The brook trout is a smaller and thinner member of the salmon family that is primarily confined to freshwater. It is a highly prized sport fish and considered one of the most flavorful of all edible fishes. The brook trout is the state fish of several states: New Hampshire (1994), New York (1975), Michigan (1988), New Jersey (1991), Pennsylvania (1970), Virginia (1993), and West Virginia (1973). It was adopted as the state cold-water fish of Vermont in 1978. Its coloration is a beautiful greenish brown with a marbled pattern all over, red and blue dots along its flank, and a reddish belly. Brook trout that live in the ocean or in large lakes are much bigger than their stream-dwelling cousins and are more blue or green on the back with silver cheeks, flanks, and belly. Coloration deepens during spawning, and breeding males also develop a hooked lower jaw.
Official State Freshwater Fish
Length: Up to 34 in (86 cm); average of 12 in (30 cm) Weight: Up to 14.5 lbs (6.6 kg); average of 1 lb (450 g)
Up to 5 years
Brook trout live in clear and cold spring-fed streams, lakes, and ponds.
Range: Native to eastern North America from the Hudson Bay and Labrador Peninsula in the north, west to Minnesota and southeast to eastern Iowa and Georgia. In the Allegheny and Appalachian Mountains, brook trout are increasingly confined to higher elevations. Water type: Freshwater Water temp: 53-56°F (12-13°C) Conservation Status: Secure
Brook trout feed on larvae, insects (midges, mosquitoes, grasshoppers), worms, small fish, fish roe, and occasionally field mice and small snakes.
Fertilization: External Spawning frequency: Late Summer or Autumn Mating behavior: Distinct and group pairing Egg laying: The female digs multiple depressions (redds) in the gravel of a small stream, where she lays 100–5,000 eggs for one or more males to fertilize with his milt. The female then buries the eggs in a small gravel mound, and they hatch in approximately 100 days. Adults do not guard the nest.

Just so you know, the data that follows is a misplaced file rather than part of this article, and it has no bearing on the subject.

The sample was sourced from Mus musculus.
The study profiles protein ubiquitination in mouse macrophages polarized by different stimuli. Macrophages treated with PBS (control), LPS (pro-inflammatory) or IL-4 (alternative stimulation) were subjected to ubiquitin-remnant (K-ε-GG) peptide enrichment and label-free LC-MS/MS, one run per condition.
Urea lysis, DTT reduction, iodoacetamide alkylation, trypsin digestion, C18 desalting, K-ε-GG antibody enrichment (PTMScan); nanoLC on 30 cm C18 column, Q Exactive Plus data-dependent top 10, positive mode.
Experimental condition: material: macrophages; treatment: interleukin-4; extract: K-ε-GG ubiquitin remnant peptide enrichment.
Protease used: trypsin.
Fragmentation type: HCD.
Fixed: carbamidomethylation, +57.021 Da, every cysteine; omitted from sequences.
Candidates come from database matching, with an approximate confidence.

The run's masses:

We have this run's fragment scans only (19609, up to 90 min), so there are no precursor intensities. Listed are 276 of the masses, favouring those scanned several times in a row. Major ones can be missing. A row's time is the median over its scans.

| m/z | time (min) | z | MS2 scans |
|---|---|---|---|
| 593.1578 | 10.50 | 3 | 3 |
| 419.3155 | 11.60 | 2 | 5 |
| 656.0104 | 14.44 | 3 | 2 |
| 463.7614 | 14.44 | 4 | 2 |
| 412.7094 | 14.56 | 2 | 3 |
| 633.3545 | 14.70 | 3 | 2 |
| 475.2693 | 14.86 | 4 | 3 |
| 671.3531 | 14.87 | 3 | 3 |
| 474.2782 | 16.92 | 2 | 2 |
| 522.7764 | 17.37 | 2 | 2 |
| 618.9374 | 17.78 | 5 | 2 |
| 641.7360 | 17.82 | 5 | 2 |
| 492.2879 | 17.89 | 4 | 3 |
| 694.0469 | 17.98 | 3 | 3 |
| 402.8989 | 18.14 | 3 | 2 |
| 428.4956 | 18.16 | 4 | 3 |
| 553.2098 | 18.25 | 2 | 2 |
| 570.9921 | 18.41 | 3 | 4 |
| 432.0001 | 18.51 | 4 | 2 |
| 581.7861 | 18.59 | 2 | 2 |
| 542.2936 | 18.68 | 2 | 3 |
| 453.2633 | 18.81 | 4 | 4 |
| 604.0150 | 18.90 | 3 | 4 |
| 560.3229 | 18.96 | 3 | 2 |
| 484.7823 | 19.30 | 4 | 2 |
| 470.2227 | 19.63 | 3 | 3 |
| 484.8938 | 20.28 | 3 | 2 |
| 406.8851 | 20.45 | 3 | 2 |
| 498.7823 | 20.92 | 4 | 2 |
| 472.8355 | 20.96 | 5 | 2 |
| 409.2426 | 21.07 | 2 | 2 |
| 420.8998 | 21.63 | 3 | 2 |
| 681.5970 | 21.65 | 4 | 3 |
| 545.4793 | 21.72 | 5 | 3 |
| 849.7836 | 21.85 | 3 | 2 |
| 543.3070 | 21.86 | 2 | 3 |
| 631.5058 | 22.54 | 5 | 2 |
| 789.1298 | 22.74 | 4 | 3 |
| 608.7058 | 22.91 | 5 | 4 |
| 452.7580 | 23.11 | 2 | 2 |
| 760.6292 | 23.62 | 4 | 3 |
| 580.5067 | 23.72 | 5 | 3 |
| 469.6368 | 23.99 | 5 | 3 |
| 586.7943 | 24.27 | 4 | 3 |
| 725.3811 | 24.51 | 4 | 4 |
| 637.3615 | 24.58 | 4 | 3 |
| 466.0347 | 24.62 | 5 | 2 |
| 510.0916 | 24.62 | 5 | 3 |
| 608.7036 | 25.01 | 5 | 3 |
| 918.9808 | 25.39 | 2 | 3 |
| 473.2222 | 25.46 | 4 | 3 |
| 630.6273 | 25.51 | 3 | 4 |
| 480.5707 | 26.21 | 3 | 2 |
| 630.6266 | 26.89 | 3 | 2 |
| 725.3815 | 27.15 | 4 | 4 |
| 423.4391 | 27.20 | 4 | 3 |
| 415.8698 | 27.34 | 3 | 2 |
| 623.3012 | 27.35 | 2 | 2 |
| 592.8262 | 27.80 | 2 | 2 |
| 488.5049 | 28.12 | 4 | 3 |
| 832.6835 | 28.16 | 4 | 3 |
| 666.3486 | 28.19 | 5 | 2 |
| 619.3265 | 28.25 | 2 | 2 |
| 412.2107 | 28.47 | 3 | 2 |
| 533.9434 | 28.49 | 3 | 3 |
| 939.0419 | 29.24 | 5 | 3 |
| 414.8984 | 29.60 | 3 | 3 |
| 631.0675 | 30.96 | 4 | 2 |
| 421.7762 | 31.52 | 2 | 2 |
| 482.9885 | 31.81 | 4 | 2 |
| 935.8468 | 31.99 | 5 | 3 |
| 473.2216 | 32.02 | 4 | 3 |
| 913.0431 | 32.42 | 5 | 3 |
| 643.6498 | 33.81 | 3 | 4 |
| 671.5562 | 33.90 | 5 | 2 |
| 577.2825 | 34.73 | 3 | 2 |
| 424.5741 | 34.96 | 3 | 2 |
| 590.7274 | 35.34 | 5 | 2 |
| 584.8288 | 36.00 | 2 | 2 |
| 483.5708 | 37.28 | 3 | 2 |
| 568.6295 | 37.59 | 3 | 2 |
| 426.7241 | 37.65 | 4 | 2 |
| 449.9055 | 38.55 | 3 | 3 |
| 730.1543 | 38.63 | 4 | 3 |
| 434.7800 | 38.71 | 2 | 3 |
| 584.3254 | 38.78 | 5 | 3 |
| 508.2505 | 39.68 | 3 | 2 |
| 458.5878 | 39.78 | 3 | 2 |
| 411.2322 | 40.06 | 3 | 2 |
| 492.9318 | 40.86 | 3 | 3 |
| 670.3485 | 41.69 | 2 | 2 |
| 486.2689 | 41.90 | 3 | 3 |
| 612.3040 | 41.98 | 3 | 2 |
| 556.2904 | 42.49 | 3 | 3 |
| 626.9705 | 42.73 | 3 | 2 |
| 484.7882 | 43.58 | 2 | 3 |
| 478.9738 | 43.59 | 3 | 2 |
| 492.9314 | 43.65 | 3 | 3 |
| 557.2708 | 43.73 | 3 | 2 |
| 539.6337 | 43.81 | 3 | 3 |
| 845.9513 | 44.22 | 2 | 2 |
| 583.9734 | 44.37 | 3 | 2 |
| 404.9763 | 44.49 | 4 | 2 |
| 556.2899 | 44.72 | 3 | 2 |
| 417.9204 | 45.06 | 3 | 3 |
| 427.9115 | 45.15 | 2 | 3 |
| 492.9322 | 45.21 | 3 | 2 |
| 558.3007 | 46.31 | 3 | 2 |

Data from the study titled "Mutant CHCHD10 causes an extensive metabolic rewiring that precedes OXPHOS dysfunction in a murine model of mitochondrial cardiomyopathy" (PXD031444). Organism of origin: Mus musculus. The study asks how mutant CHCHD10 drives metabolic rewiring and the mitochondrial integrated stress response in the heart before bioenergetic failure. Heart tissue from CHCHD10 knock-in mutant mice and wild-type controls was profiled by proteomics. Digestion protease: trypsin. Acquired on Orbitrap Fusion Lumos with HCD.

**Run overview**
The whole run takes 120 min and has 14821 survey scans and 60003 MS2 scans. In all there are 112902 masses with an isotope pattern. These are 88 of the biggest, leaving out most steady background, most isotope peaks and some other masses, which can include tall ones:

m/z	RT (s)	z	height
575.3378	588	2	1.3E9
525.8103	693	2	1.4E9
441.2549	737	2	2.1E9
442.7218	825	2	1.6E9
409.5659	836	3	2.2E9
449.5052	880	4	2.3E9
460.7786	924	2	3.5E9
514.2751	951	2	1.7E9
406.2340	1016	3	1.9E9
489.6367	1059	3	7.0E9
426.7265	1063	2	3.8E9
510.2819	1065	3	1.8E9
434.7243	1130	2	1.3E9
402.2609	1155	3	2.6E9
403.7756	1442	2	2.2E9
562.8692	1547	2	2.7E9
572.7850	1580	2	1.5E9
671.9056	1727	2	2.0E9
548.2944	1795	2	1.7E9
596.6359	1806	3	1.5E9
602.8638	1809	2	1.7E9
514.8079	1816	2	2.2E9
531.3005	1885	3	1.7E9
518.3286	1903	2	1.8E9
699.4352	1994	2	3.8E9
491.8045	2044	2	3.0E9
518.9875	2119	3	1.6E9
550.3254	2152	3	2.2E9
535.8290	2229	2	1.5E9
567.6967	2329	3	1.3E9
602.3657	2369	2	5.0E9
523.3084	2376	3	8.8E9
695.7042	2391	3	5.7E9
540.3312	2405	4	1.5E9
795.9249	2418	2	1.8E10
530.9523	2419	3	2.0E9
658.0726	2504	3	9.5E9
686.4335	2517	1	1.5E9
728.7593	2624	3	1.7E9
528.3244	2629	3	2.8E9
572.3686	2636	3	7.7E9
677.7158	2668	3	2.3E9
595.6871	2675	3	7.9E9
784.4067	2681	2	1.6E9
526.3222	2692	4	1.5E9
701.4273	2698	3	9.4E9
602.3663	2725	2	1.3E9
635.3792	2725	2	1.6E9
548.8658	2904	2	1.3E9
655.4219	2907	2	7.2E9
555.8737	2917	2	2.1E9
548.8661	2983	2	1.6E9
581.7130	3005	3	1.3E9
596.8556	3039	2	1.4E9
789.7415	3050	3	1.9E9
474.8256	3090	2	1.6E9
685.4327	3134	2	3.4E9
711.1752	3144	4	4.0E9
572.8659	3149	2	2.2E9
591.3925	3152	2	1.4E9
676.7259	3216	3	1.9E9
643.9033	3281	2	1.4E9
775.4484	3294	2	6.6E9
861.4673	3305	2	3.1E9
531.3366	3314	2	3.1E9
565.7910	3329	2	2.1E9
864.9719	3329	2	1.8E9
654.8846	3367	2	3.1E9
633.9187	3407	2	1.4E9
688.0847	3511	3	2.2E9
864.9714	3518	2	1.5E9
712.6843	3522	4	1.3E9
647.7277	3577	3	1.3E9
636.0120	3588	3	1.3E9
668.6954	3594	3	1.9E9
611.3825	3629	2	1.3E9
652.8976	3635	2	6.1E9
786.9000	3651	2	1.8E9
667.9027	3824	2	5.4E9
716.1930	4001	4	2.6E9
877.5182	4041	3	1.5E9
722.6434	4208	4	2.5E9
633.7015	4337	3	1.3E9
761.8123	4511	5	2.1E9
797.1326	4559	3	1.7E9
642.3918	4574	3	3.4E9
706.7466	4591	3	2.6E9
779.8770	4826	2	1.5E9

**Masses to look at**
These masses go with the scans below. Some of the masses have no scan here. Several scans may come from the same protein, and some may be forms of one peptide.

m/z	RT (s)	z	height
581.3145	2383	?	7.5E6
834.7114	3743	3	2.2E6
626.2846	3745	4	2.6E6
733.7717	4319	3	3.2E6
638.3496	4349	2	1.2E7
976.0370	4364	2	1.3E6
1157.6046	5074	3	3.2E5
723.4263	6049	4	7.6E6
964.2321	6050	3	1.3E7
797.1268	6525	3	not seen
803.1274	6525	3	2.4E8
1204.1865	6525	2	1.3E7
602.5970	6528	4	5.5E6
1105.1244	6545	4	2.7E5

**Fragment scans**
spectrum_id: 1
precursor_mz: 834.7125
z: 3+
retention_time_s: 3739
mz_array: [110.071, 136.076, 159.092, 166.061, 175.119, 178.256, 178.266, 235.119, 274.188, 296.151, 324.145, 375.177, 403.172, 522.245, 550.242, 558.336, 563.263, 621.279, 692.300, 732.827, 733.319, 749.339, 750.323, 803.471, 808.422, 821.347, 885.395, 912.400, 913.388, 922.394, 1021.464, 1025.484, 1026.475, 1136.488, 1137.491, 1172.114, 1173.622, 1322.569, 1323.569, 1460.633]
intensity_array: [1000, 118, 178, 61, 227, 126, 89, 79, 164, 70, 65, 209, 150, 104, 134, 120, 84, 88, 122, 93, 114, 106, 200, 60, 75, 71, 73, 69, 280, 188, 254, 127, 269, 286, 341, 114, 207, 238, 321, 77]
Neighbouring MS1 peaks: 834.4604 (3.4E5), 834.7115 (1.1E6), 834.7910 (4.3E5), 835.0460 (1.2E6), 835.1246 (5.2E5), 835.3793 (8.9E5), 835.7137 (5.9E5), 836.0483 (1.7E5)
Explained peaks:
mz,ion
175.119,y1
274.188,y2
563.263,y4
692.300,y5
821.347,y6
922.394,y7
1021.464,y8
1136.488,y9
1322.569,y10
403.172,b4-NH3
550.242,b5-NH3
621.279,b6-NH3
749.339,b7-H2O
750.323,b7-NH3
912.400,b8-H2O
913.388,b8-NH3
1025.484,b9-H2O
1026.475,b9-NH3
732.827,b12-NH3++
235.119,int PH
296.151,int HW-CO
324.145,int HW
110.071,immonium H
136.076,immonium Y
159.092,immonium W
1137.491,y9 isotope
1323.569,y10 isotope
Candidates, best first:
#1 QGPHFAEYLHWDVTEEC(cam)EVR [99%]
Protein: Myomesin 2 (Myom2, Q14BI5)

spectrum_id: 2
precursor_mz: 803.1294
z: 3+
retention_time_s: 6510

Native brook trout started disappearing from North American streams as early as the late 1800s as streams became polluted, dammed, or too warm. Competition from smallmouth bass, perch, brown trout, and rainbow trout also accelerated their decline.
The striped bass has long been one of the most important commercial and recreational species found along the Atlantic coast. It is an anadromous species, migrating from saltwater to spawn in freshwater, and is distributed along the Atlantic coast from northern Florida to the St. Lawrence estuary. Temperate bass have two dorsal fins, three anal spines, a large mouth, ctenoid scales, thoracic pelvic fins, a large spine on the gill cover and a small gill on the underside of the gill cover. Striped bass have a dark, olive-green to bluish-black back and silvery-white sides and belly. There are seven to eight black, unbroken, horizontal stripes along the side. The striped bass was adopted as the state saltwater fish of New Hampshire in 1994.
Official State Saltwater Game Fish
Length: Up to 35 inches (89 cm) Weight: Up to 37 pounds (16.7 kg)
Up to 30 years
Range: Striped bass prefer large bodies of deep, clear water with a temperature between 65–70°F (18–21°C). Mature bass can be found in a variety of inshore, estuarine, and freshwater habitats depending on the location and season. Most striped bass remain in inshore waters and are not usually found more than eight kilometers from the coast. Water type: Saltwater and freshwater Water temp: 65–70°F (18–21°C) Elevation: Down to 658 feet (200 m) Conservation Status: Vulnerable
Striped bass eat almost any kind of small fish as well as several invertebrates, particularly crabs and squid. Their primary diet is shad.
Fertilization: External Spawning frequency: May begin in mid-February and continue until April Mating behavior: Distinct pairing Egg laying: Adults swim up tributary streams and spawn below dams or natural obstructions such as rock formations. The female deposits eggs in light to moderate current. The moving water keeps the eggs afloat until they hatch. Adults do not guard the eggs.
Striper, rockfish, linesides, pimpfish
The striped bass was adopted as the state saltwater fish of New York in 1975 and as the state fish of both Rhode Island and of South Carolina in 2000.
By 1776, New York and Massachusetts prohibited all sales of the striped bass in the winter months. Continuous harvesting of striped bass continued into the 20th century, but a severe decline in total landings experienced in the 1970s resulted in the development of increased regulation and conservation actions.